BANDAR SERI BAGAWAN, Brunei (AP) — U.S. Secretary of State John Kerry is in Brunei for meetings with top officials from China and its smaller Southeast Asian neighbors, in which he will urge all countries to cool tensions over territorial disputes in the South China Sea.
Kerry will make the case in Wednesday discussions with China's prime minister and the leaders of the 10 members of the Association of Southeast Asian Nations. U.S. officials said Kerry would call on the Chinese to accept a binding code of conduct to govern maritime behavior until disputes with the ASEAN states are resolved.
Kerry has added an "informal meeting" with Russian Foreign Minister Sergey Lavrov to his schedule Wednesday, according to a senior U.S. official. They are expected to discuss Syria and Iran. This will be their second meeting in three days; they met Monday at a different Asia-Pacific summit in Indonesia.
Kerry is filling in at the summits for President Barack Obama, who had to cancel his participation due to the government shutdown in Washington.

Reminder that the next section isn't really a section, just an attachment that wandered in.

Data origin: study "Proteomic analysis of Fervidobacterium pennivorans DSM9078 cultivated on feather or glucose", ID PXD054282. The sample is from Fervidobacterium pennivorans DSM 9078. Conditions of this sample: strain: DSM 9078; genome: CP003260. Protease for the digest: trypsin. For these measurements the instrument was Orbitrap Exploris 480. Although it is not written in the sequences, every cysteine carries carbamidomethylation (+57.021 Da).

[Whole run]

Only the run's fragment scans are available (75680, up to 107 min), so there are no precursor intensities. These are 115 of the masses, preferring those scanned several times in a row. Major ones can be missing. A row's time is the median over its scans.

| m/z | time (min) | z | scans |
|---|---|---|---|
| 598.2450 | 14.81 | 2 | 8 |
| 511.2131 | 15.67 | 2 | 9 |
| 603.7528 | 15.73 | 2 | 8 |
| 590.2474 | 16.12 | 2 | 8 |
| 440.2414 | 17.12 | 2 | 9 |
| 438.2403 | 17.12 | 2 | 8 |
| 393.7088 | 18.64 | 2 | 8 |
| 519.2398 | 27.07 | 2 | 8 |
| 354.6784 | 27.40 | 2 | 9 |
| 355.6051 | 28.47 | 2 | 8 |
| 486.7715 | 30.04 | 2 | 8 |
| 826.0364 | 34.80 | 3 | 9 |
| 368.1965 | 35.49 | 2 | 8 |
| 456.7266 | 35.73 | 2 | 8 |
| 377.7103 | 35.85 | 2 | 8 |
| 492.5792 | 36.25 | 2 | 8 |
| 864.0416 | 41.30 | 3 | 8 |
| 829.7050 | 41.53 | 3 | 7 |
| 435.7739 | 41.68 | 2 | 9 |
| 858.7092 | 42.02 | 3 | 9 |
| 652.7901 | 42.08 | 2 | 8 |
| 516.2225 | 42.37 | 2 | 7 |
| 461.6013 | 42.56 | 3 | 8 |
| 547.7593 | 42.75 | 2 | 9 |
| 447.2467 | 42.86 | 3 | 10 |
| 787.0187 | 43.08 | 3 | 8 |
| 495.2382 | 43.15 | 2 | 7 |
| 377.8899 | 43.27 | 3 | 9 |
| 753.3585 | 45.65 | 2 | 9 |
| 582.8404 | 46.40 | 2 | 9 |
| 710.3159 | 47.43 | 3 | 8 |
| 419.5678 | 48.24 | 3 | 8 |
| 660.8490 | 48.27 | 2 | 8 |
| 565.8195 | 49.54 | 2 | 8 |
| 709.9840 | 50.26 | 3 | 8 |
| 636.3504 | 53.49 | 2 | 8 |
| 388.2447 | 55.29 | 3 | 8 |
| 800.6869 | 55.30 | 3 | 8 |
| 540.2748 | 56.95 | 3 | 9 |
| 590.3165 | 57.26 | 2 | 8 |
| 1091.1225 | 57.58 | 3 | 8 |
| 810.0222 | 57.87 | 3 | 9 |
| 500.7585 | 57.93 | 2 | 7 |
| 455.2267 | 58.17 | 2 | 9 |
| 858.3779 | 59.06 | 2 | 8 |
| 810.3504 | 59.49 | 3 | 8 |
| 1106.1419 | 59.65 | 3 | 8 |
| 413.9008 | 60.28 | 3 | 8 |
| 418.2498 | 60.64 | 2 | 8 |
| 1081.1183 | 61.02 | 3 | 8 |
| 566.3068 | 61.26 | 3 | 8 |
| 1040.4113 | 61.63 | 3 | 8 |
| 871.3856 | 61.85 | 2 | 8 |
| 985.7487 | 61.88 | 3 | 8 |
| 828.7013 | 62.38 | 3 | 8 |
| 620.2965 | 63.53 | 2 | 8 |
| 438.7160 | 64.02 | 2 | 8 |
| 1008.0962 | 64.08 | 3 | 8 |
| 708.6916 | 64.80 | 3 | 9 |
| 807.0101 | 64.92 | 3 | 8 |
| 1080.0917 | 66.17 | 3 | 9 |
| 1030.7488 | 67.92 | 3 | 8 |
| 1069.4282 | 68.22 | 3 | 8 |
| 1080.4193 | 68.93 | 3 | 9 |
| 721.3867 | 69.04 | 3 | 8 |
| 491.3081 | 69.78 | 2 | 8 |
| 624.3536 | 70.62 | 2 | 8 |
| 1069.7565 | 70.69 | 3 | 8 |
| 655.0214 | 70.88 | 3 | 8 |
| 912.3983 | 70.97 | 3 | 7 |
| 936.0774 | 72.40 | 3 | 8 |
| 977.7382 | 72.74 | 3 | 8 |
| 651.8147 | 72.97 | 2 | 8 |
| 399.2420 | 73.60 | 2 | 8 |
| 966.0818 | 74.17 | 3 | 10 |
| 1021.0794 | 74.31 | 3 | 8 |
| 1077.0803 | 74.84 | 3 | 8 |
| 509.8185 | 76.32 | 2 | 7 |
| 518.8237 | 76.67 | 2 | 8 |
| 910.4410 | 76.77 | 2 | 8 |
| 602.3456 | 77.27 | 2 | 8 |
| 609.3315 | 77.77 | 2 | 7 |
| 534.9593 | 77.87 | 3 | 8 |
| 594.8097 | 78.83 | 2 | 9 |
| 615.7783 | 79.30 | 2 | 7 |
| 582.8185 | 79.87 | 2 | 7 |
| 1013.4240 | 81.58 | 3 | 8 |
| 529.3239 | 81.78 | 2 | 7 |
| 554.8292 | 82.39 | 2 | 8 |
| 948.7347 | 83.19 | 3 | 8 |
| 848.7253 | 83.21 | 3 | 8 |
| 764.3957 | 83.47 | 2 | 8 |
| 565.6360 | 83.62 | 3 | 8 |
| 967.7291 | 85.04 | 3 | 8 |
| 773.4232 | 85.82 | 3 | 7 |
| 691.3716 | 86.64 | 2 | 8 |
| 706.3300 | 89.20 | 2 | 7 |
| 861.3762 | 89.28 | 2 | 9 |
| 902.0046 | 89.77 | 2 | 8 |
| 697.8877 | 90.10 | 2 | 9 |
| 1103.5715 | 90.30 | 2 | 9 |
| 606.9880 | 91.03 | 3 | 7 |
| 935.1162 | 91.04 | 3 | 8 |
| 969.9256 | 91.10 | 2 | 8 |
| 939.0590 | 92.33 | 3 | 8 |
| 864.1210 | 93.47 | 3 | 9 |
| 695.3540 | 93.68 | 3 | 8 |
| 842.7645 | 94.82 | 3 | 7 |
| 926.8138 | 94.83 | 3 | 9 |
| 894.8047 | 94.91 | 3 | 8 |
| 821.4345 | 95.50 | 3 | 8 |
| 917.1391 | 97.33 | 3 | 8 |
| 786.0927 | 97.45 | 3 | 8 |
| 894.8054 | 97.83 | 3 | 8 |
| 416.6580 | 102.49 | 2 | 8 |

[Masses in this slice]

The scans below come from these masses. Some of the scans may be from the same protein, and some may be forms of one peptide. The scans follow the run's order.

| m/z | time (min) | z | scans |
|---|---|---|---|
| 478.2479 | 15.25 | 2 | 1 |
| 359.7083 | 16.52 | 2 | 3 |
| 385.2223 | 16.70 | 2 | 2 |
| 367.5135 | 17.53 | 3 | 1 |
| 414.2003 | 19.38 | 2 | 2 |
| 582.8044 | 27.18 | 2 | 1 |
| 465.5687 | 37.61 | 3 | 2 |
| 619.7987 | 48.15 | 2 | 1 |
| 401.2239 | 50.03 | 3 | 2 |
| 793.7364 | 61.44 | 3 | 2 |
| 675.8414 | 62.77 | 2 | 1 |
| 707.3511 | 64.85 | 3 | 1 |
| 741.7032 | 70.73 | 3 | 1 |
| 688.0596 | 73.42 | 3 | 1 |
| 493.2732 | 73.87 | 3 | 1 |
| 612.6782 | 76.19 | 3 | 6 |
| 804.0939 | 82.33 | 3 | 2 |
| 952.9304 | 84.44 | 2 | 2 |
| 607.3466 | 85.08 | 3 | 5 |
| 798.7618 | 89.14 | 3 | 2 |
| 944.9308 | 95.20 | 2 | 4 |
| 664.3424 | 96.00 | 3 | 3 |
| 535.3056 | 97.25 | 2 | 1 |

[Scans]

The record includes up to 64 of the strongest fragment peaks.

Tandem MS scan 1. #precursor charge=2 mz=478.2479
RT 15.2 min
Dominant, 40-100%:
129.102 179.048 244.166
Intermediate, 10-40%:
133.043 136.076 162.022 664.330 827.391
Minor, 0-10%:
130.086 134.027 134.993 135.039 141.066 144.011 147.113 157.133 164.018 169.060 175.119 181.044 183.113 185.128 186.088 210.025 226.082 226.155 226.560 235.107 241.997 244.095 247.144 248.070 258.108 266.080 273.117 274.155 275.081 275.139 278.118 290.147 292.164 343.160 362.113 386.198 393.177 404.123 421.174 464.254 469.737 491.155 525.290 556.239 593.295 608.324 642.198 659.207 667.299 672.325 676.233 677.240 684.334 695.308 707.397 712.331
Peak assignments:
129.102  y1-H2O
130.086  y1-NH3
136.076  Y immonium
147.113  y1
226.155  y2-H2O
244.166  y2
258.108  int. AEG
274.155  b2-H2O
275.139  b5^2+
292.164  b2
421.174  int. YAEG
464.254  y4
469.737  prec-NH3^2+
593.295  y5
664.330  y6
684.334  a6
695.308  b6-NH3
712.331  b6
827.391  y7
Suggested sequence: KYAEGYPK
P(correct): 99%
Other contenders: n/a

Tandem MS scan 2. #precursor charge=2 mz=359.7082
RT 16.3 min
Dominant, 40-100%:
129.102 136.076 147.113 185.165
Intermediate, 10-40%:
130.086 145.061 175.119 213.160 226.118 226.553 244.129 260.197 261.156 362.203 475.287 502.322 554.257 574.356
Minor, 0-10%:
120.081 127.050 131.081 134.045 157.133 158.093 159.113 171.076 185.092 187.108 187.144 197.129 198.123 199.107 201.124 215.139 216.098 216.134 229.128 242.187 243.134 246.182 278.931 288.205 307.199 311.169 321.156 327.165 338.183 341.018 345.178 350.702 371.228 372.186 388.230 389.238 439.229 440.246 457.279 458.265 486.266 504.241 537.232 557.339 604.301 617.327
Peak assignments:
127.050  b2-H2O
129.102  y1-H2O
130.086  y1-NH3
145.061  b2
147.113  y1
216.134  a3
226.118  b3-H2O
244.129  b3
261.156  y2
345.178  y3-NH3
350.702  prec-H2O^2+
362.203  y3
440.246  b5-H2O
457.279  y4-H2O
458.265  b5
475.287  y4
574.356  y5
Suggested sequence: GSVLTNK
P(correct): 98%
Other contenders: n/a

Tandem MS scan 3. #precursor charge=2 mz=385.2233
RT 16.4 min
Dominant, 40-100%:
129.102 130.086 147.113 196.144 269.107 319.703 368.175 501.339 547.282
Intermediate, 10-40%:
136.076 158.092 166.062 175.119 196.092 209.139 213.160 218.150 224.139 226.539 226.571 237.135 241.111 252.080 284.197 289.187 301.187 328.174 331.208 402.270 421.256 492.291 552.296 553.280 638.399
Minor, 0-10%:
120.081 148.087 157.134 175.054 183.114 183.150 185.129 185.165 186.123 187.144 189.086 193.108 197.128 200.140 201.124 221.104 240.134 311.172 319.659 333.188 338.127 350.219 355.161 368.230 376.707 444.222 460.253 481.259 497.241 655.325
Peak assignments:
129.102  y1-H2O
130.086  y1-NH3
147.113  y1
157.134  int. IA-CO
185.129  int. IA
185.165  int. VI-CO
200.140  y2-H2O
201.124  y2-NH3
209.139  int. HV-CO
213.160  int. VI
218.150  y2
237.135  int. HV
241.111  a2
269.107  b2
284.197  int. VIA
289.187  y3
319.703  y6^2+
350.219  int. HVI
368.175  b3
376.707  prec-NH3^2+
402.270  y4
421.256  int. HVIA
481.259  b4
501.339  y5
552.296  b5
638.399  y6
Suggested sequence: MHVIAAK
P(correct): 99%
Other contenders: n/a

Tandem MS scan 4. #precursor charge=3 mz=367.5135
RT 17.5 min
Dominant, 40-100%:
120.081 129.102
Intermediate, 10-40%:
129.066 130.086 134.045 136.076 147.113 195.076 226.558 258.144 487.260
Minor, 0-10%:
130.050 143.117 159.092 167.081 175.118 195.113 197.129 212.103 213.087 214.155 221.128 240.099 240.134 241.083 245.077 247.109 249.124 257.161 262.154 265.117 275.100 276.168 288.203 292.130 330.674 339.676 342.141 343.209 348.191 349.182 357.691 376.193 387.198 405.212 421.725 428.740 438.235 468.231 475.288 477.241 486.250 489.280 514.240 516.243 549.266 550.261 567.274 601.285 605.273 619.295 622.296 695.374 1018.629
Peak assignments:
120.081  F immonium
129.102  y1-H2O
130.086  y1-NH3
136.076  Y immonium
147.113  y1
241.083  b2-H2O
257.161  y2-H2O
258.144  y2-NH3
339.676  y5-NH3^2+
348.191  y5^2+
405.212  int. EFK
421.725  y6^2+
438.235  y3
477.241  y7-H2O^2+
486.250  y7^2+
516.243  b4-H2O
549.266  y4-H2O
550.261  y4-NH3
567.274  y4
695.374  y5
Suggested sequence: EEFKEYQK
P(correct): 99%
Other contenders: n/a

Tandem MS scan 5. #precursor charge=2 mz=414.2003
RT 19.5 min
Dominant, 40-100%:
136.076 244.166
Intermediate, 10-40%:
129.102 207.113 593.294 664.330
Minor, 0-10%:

One senior official traveling with Kerry said he would he encouraging the ASEAN countries to continue to work "for enhanced coherence and unity" among themselves to bolster their position with China in negotiating a code of conduct.
China has bristled at what it sees as U.S. interference in its backyard and has only reluctantly agreed to open consultations with ASEAN on a code of conduct. It has also lobbied some ASEAN members hard to prevent a consensus on the matter.
The U.S. weighed in on the issue during Obama's first term, when Washington announced it had a national security interest in keeping the world's busiest commercial sea lanes open and peacefully resolving competing territorial claims based on freedom of navigation.
The U.S. official said the United States and ASEAN are now in "violent agreement" on the principles of freedom of navigation and negotiated settlements to the territorial disputes.
- Politics & Government
- Foreign Policy
- John Kerry
- South China Sea